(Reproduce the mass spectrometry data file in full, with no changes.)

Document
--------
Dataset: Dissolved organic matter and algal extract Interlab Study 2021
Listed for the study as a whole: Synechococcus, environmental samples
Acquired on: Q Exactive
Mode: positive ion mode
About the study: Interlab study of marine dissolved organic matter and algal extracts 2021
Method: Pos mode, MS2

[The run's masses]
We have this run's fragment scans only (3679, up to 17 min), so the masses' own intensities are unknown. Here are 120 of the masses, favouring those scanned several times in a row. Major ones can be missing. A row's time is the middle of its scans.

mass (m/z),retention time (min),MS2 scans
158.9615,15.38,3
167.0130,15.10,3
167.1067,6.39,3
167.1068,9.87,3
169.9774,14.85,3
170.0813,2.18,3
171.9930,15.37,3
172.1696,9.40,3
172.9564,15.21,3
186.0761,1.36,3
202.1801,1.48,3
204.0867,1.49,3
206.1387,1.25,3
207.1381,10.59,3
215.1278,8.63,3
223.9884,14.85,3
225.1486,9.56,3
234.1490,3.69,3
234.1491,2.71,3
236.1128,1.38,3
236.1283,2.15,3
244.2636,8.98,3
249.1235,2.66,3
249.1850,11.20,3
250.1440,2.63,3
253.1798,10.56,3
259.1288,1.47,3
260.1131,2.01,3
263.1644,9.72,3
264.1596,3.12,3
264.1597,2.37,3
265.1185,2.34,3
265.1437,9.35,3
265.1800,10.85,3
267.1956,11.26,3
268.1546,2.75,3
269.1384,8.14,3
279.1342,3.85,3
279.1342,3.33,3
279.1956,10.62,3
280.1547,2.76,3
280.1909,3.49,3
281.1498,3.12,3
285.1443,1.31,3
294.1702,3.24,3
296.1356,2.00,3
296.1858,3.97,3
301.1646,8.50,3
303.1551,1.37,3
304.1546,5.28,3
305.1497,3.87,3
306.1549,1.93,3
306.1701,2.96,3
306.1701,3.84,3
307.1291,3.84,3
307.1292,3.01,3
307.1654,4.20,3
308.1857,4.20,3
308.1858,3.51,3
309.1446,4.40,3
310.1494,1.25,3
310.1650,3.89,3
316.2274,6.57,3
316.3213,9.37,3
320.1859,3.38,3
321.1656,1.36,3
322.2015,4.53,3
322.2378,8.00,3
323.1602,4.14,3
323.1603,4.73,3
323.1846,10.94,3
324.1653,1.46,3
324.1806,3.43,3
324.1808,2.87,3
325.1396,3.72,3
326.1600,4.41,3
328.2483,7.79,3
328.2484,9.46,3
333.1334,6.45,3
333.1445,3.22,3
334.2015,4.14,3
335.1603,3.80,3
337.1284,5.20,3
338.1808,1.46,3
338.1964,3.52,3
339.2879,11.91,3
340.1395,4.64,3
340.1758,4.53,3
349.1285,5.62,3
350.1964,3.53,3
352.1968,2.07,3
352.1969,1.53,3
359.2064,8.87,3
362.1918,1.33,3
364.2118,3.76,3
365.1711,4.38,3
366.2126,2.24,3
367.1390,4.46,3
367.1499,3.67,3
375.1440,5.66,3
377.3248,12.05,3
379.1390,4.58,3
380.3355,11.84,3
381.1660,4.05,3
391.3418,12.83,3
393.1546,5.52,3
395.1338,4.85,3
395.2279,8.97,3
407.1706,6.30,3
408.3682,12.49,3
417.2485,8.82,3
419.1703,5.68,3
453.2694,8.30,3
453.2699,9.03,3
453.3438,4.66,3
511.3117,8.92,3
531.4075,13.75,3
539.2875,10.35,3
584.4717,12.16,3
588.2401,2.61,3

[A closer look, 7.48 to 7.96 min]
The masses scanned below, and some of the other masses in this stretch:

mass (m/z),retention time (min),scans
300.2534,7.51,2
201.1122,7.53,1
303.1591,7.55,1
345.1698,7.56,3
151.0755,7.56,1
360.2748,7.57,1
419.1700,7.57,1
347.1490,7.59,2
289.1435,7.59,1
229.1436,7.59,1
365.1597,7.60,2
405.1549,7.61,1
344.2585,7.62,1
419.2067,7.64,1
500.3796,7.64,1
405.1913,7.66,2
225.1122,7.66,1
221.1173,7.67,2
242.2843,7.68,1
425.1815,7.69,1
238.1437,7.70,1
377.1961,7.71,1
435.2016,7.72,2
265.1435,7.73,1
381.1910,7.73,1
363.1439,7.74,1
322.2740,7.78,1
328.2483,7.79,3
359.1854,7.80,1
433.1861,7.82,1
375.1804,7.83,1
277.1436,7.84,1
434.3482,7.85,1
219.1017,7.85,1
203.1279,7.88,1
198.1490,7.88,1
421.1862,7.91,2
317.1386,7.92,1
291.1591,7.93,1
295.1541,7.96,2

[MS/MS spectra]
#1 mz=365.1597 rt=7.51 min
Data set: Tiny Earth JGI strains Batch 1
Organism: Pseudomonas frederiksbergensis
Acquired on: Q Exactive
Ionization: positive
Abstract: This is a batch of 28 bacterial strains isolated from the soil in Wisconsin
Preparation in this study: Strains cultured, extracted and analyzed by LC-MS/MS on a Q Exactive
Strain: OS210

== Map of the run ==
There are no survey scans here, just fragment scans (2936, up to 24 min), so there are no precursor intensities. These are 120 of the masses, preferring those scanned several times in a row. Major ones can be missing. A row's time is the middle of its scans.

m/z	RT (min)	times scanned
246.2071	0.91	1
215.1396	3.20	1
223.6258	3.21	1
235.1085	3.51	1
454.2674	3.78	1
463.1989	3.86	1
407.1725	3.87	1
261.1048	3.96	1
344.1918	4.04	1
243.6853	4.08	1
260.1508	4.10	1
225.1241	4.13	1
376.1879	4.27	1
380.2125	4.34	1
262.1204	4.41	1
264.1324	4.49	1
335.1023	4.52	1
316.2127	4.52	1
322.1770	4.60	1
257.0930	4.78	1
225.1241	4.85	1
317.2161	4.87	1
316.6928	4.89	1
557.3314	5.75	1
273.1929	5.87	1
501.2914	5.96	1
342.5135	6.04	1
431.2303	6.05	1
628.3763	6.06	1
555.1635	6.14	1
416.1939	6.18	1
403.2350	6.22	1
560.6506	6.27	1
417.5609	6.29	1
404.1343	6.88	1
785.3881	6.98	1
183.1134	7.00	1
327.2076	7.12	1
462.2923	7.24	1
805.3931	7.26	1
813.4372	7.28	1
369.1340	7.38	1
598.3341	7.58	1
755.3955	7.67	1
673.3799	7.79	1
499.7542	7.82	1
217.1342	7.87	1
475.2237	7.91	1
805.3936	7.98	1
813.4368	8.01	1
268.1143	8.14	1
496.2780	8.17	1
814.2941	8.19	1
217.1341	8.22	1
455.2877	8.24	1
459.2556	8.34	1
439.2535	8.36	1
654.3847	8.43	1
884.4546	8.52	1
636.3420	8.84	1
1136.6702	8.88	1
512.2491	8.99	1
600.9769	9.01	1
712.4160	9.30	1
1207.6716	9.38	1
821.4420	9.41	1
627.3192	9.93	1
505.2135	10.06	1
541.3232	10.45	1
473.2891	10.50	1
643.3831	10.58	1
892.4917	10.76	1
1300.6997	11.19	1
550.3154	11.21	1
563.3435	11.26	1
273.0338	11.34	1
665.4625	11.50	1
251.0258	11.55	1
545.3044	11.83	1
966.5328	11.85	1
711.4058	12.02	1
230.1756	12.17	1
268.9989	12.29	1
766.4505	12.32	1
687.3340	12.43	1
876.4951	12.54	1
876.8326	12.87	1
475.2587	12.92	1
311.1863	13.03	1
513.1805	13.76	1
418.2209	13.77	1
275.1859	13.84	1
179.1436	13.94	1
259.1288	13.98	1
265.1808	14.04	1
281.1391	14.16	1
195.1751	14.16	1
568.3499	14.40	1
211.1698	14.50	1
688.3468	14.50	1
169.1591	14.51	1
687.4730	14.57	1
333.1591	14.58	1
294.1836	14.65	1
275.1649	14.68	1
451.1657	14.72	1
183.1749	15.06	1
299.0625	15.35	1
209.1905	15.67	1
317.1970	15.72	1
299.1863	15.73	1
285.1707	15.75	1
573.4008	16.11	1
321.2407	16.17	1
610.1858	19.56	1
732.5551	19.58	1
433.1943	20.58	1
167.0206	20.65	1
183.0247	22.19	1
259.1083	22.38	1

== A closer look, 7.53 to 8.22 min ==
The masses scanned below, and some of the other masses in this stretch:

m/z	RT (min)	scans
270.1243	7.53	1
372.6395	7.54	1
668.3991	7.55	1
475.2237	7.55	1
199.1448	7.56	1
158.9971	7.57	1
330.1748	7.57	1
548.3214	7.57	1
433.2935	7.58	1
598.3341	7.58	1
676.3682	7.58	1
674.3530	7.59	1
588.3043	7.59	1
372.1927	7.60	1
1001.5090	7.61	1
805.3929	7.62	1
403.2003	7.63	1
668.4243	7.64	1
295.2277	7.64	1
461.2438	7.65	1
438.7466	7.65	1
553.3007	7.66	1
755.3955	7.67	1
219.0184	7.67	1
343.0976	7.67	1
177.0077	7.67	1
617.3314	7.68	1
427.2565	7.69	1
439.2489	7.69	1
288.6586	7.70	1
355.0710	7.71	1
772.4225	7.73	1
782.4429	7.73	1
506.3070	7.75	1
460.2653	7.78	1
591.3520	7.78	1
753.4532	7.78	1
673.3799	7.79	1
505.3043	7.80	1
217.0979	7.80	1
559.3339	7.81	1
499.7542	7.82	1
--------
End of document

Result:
Dataset: Dissolved organic matter and algal extract Interlab Study 2021
Listed for the study as a whole: Synechococcus, environmental samples
Acquired on: Q Exactive
Mode: positive ion mode
About the study: Interlab study of marine dissolved organic matter and algal extracts 2021
Method: Pos mode, MS2

[The run's masses]
We have this run's fragment scans only (3679, up to 17 min), so the masses' own intensities are unknown. Here are 120 of the masses, favouring those scanned several times in a row. Major ones can be missing. A row's time is the middle of its scans.

mass (m/z),retention time (min),MS2 scans
158.9615,15.38,3
167.0130,15.10,3
167.1067,6.39,3
167.1068,9.87,3
169.9774,14.85,3
170.0813,2.18,3
171.9930,15.37,3
172.1696,9.40,3
172.9564,15.21,3
186.0761,1.36,3
202.1801,1.48,3
204.0867,1.49,3
206.1387,1.25,3
207.1381,10.59,3
215.1278,8.63,3
223.9884,14.85,3
225.1486,9.56,3
234.1490,3.69,3
234.1491,2.71,3
236.1128,1.38,3
236.1283,2.15,3
244.2636,8.98,3
249.1235,2.66,3
249.1850,11.20,3
250.1440,2.63,3
253.1798,10.56,3
259.1288,1.47,3
260.1131,2.01,3
263.1644,9.72,3
264.1596,3.12,3
264.1597,2.37,3
265.1185,2.34,3
265.1437,9.35,3
265.1800,10.85,3
267.1956,11.26,3
268.1546,2.75,3
269.1384,8.14,3
279.1342,3.85,3
279.1342,3.33,3
279.1956,10.62,3
280.1547,2.76,3
280.1909,3.49,3
281.1498,3.12,3
285.1443,1.31,3
294.1702,3.24,3
296.1356,2.00,3
296.1858,3.97,3
301.1646,8.50,3
303.1551,1.37,3
304.1546,5.28,3
305.1497,3.87,3
306.1549,1.93,3
306.1701,2.96,3
306.1701,3.84,3
307.1291,3.84,3
307.1292,3.01,3
307.1654,4.20,3
308.1857,4.20,3
308.1858,3.51,3
309.1446,4.40,3
310.1494,1.25,3
310.1650,3.89,3
316.2274,6.57,3
316.3213,9.37,3
320.1859,3.38,3
321.1656,1.36,3
322.2015,4.53,3
322.2378,8.00,3
323.1602,4.14,3
323.1603,4.73,3
323.1846,10.94,3
324.1653,1.46,3
324.1806,3.43,3
324.1808,2.87,3
325.1396,3.72,3
326.1600,4.41,3
328.2483,7.79,3
328.2484,9.46,3
333.1334,6.45,3
333.1445,3.22,3
334.2015,4.14,3
335.1603,3.80,3
337.1284,5.20,3
338.1808,1.46,3
338.1964,3.52,3
339.2879,11.91,3
340.1395,4.64,3
340.1758,4.53,3
349.1285,5.62,3
350.1964,3.53,3
352.1968,2.07,3
352.1969,1.53,3
359.2064,8.87,3
362.1918,1.33,3
364.2118,3.76,3
365.1711,4.38,3
366.2126,2.24,3
367.1390,4.46,3
367.1499,3.67,3
375.1440,5.66,3
377.3248,12.05,3
379.1390,4.58,3
380.3355,11.84,3
381.1660,4.05,3
391.3418,12.83,3
393.1546,5.52,3
395.1338,4.85,3
395.2279,8.97,3
407.1706,6.30,3
408.3682,12.49,3
417.2485,8.82,3
419.1703,5.68,3
453.2694,8.30,3
453.2699,9.03,3
453.3438,4.66,3
511.3117,8.92,3
531.4075,13.75,3
539.2875,10.35,3
584.4717,12.16,3
588.2401,2.61,3

[A closer look, 7.48 to 7.96 min]
The masses scanned below, and some of the other masses in this stretch:

mass (m/z),retention time (min),scans
300.2534,7.51,2
201.1122,7.53,1
303.1591,7.55,1
345.1698,7.56,3
151.0755,7.56,1
360.2748,7.57,1
419.1700,7.57,1
347.1490,7.59,2
289.1435,7.59,1
229.1436,7.59,1
365.1597,7.60,2
405.1549,7.61,1
344.2585,7.62,1
419.2067,7.64,1
500.3796,7.64,1
405.1913,7.66,2
225.1122,7.66,1
221.1173,7.67,2
242.2843,7.68,1
425.1815,7.69,1
238.1437,7.70,1
377.1961,7.71,1
435.2016,7.72,2
265.1435,7.73,1
381.1910,7.73,1
363.1439,7.74,1
322.2740,7.78,1
328.2483,7.79,3
359.1854,7.80,1
433.1861,7.82,1
375.1804,7.83,1
277.1436,7.84,1
434.3482,7.85,1
219.1017,7.85,1
203.1279,7.88,1
198.1490,7.88,1
421.1862,7.91,2
317.1386,7.92,1
291.1591,7.93,1
295.1541,7.96,2

[MS/MS spectra]
#1 mz=365.1597 rt=7.51 min
Data set: Tiny Earth JGI strains Batch 1
Organism: Pseudomonas frederiksbergensis
Acquired on: Q Exactive
Ionization: positive
Abstract: This is a batch of 28 bacterial strains isolated from the soil in Wisconsin
Preparation in this study: Strains cultured, extracted and analyzed by LC-MS/MS on a Q Exactive
Strain: OS210

== Map of the run ==
There are no survey scans here, just fragment scans (2936, up to 24 min), so there are no precursor intensities. These are 120 of the masses, preferring those scanned several times in a row. Major ones can be missing. A row's time is the middle of its scans.

m/z	RT (min)	times scanned
246.2071	0.91	1
215.1396	3.20	1
223.6258	3.21	1
235.1085	3.51	1
454.2674	3.78	1
463.1989	3.86	1
407.1725	3.87	1
261.1048	3.96	1
344.1918	4.04	1
243.6853	4.08	1
260.1508	4.10	1
225.1241	4.13	1
376.1879	4.27	1
380.2125	4.34	1
262.1204	4.41	1
264.1324	4.49	1
335.1023	4.52	1
316.2127	4.52	1
322.1770	4.60	1
257.0930	4.78	1
225.1241	4.85	1
317.2161	4.87	1
316.6928	4.89	1
557.3314	5.75	1
273.1929	5.87	1
501.2914	5.96	1
342.5135	6.04	1
431.2303	6.05	1
628.3763	6.06	1
555.1635	6.14	1
416.1939	6.18	1
403.2350	6.22	1
560.6506	6.27	1
417.5609	6.29	1
404.1343	6.88	1
785.3881	6.98	1
183.1134	7.00	1
327.2076	7.12	1
462.2923	7.24	1
805.3931	7.26	1
813.4372	7.28	1
369.1340	7.38	1
598.3341	7.58	1
755.3955	7.67	1
673.3799	7.79	1
499.7542	7.82	1
217.1342	7.87	1
475.2237	7.91	1
805.3936	7.98	1
813.4368	8.01	1
268.1143	8.14	1
496.2780	8.17	1
814.2941	8.19	1
217.1341	8.22	1
455.2877	8.24	1
459.2556	8.34	1
439.2535	8.36	1
654.3847	8.43	1
884.4546	8.52	1
636.3420	8.84	1
1136.6702	8.88	1
512.2491	8.99	1
600.9769	9.01	1
712.4160	9.30	1
1207.6716	9.38	1
821.4420	9.41	1
627.3192	9.93	1
505.2135	10.06	1
541.3232	10.45	1
473.2891	10.50	1
643.3831	10.58	1
892.4917	10.76	1
1300.6997	11.19	1
550.3154	11.21	1
563.3435	11.26	1
273.0338	11.34	1
665.4625	11.50	1
251.0258	11.55	1
545.3044	11.83	1
966.5328	11.85	1
711.4058	12.02	1
230.1756	12.17	1
268.9989	12.29	1
766.4505	12.32	1
687.3340	12.43	1
876.4951	12.54	1
876.8326	12.87	1
475.2587	12.92	1
311.1863	13.03	1
513.1805	13.76	1
418.2209	13.77	1
275.1859	13.84	1
179.1436	13.94	1
259.1288	13.98	1
265.1808	14.04	1
281.1391	14.16	1
195.1751	14.16	1
568.3499	14.40	1
211.1698	14.50	1
688.3468	14.50	1
169.1591	14.51	1
687.4730	14.57	1
333.1591	14.58	1
294.1836	14.65	1
275.1649	14.68	1
451.1657	14.72	1
183.1749	15.06	1
299.0625	15.35	1
209.1905	15.67	1
317.1970	15.72	1
299.1863	15.73	1
285.1707	15.75	1
573.4008	16.11	1
321.2407	16.17	1
610.1858	19.56	1
732.5551	19.58	1
433.1943	20.58	1
167.0206	20.65	1
183.0247	22.19	1
259.1083	22.38	1

== A closer look, 7.53 to 8.22 min ==
The masses scanned below, and some of the other masses in this stretch:

m/z	RT (min)	scans
270.1243	7.53	1
372.6395	7.54	1
668.3991	7.55	1
475.2237	7.55	1
199.1448	7.56	1
158.9971	7.57	1
330.1748	7.57	1
548.3214	7.57	1
433.2935	7.58	1
598.3341	7.58	1
676.3682	7.58	1
674.3530	7.59	1
588.3043	7.59	1
372.1927	7.60	1
1001.5090	7.61	1
805.3929	7.62	1
403.2003	7.63	1
668.4243	7.64	1
295.2277	7.64	1
461.2438	7.65	1
438.7466	7.65	1
553.3007	7.66	1
755.3955	7.67	1
219.0184	7.67	1
343.0976	7.67	1
177.0077	7.67	1
617.3314	7.68	1
427.2565	7.69	1
439.2489	7.69	1
288.6586	7.70	1
355.0710	7.71	1
772.4225	7.73	1
782.4429	7.73	1
506.3070	7.75	1
460.2653	7.78	1
591.3520	7.78	1
753.4532	7.78	1
673.3799	7.79	1
505.3043	7.80	1
217.0979	7.80	1
559.3339	7.81	1
499.7542	7.82	1